I’ll find myself agreeing absent mindedly to something my kids are trying to tell me, show me, share with me. “Yes, that’s nice,” I’ll say, without looking. “Yes, uh-huh, okay…” as I’m burying myself in the newspaper. They’ve gotten very good at calling me out in moments of such inattention, in moments when I say I’m listening, say I’m attending to them, but in my heart I’m doing something else. Distractions can disconnect our hearts and lips.
Or I think about more deliberate disconnects. I think of things we say, with full awareness, that are fully at odds with what’s in our hearts. I’m thinking of those false statements such as: “What a nice haircut.”
I’m thinking of statement like: “No you don’t sound like you are whining.”
I’m thinking of statements like: “Sure, I would be happy to take the Confirmation students on a two night sleepover weekend retreat.”
As false statements go, these are pretty mild examples. They’re perhaps not much more than instances of trying to be politic or polite—both of which can be important. But I know, and I suspect you know, of other, more serious, more severe examples. You can probably think of other instances when what the lips said did not match the heart. You and I can probably come up with deeper, more deliberate, more disturbing disconnects—examples we have heard, examples we have said.
Or, I think of the disconnect between lips and heart that can take place on structural levels, of disconnects that are institutional. As a corporate body, as a church or a school or a city, we say one thing, but our heart is not in it. I think about the all-too-often empty promise of public education, for example. We say every child in America should have access to learning, to the skills and tools needed to build a bright future, but how do we follow up on these words? With school districts tied to tax bases; with fragile, failing schools suddenly shuttered up, their students scattered. Structural disconnects seem especially insidious, easier to sense than isolate, let alone extricate.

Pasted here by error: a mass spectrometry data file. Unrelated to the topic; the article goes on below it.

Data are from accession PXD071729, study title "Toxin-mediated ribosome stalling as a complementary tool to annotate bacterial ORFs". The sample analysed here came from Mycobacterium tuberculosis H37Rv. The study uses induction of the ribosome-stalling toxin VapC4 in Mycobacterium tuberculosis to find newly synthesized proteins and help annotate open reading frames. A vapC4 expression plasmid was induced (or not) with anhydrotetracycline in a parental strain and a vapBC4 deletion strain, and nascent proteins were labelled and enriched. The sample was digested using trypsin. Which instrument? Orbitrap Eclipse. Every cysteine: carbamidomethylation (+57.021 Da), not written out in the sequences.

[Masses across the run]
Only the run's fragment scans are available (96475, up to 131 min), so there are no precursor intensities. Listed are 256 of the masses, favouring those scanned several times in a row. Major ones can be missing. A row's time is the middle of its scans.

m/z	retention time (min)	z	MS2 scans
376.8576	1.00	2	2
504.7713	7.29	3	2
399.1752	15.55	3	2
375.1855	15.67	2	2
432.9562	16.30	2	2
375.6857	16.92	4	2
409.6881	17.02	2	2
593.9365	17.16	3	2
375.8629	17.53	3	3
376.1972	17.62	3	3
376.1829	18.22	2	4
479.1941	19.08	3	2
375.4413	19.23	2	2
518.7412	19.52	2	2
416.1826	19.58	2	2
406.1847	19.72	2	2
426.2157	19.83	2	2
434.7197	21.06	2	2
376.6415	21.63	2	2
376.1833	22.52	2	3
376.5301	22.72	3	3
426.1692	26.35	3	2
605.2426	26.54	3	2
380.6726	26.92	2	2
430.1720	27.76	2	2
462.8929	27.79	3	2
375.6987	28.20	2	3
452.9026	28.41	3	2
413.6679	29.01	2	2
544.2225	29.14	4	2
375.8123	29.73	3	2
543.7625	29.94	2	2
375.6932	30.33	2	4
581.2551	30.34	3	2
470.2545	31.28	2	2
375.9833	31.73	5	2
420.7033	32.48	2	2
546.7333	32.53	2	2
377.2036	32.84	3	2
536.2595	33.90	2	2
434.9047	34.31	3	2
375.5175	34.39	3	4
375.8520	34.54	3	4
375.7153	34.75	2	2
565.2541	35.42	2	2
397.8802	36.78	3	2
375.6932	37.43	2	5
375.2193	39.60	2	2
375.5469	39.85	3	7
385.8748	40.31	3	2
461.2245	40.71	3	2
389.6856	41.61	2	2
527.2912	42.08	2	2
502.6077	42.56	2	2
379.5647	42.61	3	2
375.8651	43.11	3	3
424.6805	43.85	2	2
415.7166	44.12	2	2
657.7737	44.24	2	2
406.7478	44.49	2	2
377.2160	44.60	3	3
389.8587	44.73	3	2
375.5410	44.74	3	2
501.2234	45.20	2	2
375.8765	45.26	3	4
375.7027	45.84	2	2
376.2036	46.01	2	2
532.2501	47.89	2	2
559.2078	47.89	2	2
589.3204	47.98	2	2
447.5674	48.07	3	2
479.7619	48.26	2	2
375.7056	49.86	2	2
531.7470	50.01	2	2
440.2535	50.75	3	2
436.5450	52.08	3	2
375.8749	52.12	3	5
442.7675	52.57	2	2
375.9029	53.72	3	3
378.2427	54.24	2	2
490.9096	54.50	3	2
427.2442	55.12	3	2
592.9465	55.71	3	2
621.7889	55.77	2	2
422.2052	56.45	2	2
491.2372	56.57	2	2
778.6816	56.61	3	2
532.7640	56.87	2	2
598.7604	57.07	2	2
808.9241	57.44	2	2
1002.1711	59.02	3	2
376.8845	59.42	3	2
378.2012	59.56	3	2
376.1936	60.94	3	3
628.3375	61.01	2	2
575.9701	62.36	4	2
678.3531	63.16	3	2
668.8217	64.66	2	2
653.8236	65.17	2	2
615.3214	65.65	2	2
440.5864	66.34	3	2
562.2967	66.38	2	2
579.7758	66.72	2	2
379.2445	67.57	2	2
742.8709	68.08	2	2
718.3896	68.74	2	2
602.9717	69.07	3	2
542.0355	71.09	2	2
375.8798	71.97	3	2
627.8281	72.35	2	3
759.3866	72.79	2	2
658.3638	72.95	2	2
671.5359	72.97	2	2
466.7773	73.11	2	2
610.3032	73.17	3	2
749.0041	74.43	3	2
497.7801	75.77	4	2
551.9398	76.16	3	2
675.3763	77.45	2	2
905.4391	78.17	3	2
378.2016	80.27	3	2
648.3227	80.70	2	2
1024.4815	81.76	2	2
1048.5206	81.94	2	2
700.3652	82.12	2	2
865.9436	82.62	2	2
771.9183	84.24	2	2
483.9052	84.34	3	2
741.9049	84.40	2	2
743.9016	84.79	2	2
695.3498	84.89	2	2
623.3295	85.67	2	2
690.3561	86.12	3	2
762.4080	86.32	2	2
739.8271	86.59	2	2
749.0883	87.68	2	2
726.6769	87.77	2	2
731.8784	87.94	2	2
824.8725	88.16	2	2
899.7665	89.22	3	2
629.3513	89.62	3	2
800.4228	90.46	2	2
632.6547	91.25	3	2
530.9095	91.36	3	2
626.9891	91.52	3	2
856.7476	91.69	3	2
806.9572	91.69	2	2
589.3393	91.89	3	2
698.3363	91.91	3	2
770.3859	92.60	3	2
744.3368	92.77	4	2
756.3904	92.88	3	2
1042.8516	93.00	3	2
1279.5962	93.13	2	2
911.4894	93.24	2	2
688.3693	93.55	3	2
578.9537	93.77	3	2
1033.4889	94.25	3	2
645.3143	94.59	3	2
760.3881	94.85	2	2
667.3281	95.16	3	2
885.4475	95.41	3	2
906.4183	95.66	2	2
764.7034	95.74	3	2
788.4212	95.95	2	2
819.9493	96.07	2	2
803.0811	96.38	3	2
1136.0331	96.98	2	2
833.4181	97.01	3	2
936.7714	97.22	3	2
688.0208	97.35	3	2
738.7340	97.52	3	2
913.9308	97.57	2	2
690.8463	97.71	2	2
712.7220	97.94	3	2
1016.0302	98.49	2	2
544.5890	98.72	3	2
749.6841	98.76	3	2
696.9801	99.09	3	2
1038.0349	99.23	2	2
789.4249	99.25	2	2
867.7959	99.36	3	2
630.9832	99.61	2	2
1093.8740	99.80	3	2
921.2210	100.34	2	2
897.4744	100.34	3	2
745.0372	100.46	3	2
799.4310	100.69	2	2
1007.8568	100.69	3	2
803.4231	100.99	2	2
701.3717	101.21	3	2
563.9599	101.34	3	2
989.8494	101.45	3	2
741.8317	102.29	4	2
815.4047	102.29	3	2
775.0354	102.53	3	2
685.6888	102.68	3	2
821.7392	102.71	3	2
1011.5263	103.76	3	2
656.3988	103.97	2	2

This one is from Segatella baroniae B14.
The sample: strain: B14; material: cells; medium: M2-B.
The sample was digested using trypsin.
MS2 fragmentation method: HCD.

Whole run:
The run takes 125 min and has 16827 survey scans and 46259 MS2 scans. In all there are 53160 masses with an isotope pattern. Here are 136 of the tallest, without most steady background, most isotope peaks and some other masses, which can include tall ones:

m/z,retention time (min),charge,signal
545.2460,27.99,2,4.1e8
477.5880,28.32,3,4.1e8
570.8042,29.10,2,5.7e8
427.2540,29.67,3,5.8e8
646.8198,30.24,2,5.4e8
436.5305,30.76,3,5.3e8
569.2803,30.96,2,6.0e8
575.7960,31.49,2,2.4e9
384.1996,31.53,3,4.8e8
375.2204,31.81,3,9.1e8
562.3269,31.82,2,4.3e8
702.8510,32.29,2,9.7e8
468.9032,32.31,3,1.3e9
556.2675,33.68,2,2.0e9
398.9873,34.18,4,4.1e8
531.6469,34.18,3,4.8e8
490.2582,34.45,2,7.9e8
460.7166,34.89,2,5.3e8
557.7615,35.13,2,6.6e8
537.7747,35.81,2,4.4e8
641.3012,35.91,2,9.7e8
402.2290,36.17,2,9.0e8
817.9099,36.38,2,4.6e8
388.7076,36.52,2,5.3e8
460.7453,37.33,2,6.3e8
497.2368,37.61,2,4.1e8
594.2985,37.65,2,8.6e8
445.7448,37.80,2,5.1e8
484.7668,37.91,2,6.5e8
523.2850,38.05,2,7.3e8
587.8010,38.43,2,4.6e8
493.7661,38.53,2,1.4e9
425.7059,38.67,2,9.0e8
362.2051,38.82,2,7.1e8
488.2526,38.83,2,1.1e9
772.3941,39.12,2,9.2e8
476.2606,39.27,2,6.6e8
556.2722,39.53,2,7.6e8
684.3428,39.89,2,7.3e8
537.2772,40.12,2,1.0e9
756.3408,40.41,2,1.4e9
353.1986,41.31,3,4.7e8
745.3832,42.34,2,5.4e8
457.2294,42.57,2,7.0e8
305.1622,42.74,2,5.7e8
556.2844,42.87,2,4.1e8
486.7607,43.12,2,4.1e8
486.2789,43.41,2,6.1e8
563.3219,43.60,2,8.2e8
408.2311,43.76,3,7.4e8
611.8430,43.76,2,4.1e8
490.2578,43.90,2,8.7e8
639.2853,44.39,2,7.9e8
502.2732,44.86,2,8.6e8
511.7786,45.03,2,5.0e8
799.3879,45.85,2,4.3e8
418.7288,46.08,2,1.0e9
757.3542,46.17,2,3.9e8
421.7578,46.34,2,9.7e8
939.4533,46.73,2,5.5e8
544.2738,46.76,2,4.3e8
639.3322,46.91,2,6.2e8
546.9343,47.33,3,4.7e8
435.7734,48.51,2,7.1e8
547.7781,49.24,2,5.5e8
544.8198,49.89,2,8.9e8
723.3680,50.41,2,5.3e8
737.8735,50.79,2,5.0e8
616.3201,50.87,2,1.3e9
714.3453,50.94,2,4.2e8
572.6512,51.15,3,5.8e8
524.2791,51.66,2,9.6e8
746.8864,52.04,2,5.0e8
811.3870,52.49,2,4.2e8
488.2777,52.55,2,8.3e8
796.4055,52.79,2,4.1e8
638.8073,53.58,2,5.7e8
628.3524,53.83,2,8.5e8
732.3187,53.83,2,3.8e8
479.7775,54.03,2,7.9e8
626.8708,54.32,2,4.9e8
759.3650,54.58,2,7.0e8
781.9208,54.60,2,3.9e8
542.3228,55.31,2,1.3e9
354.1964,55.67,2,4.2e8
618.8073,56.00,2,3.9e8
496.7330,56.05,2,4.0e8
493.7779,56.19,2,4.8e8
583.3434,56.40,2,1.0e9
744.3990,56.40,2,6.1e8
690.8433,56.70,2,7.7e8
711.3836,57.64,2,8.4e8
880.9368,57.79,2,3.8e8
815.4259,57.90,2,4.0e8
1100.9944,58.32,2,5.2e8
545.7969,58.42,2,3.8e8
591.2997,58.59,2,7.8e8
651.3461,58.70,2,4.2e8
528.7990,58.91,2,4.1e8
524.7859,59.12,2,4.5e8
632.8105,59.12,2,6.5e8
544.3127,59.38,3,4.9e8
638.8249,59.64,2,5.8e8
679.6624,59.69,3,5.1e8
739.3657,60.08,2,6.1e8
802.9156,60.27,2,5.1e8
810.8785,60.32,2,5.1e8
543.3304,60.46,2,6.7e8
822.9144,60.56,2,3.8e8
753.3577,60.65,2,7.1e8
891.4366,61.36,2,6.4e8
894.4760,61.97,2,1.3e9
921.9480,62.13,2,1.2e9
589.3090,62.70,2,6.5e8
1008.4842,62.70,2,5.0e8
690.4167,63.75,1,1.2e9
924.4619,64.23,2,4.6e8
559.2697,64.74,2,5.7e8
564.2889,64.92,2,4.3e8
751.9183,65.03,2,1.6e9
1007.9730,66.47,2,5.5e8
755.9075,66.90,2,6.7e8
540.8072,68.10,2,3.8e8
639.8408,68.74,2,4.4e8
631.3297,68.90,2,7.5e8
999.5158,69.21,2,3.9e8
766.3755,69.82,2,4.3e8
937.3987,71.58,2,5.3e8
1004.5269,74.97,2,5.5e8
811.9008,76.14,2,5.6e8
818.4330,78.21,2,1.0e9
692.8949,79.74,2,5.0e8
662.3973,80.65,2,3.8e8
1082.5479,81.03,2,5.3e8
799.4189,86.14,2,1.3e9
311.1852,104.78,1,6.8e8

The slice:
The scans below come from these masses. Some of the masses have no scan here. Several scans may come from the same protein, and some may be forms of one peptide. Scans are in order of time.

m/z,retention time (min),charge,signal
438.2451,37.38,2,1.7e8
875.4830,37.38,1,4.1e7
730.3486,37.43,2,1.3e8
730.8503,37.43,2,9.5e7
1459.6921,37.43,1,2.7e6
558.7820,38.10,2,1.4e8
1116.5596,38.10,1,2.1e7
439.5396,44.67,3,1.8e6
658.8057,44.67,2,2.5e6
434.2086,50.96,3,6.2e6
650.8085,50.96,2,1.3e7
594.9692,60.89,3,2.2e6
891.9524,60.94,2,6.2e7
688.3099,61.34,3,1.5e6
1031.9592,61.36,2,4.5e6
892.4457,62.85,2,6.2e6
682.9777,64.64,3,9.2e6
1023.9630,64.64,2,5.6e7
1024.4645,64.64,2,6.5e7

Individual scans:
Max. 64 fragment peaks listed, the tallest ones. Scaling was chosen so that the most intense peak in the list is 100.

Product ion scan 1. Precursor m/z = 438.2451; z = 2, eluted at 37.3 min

Hearts and lips together? On so many levels, all too often hearts and lips—my heart and my lips—seem all too far apart. The lips say one thing, but it’s not from the heart, it’s just lip service.
I thought about this while reading today's passage from Romans. I thought about disconnects, about their deep and pervasive occurrence in my life, and it made me annoyed with Paul. (He’s good for that, for provoking annoyance, and argument. In fact, he has a solid track record of attracting just these responses.) Paul, I thought, you just make it sound too simple. You just make it sound too straightforward. It’s more complicated than that. The connection between heart and lips is not nearly so neat.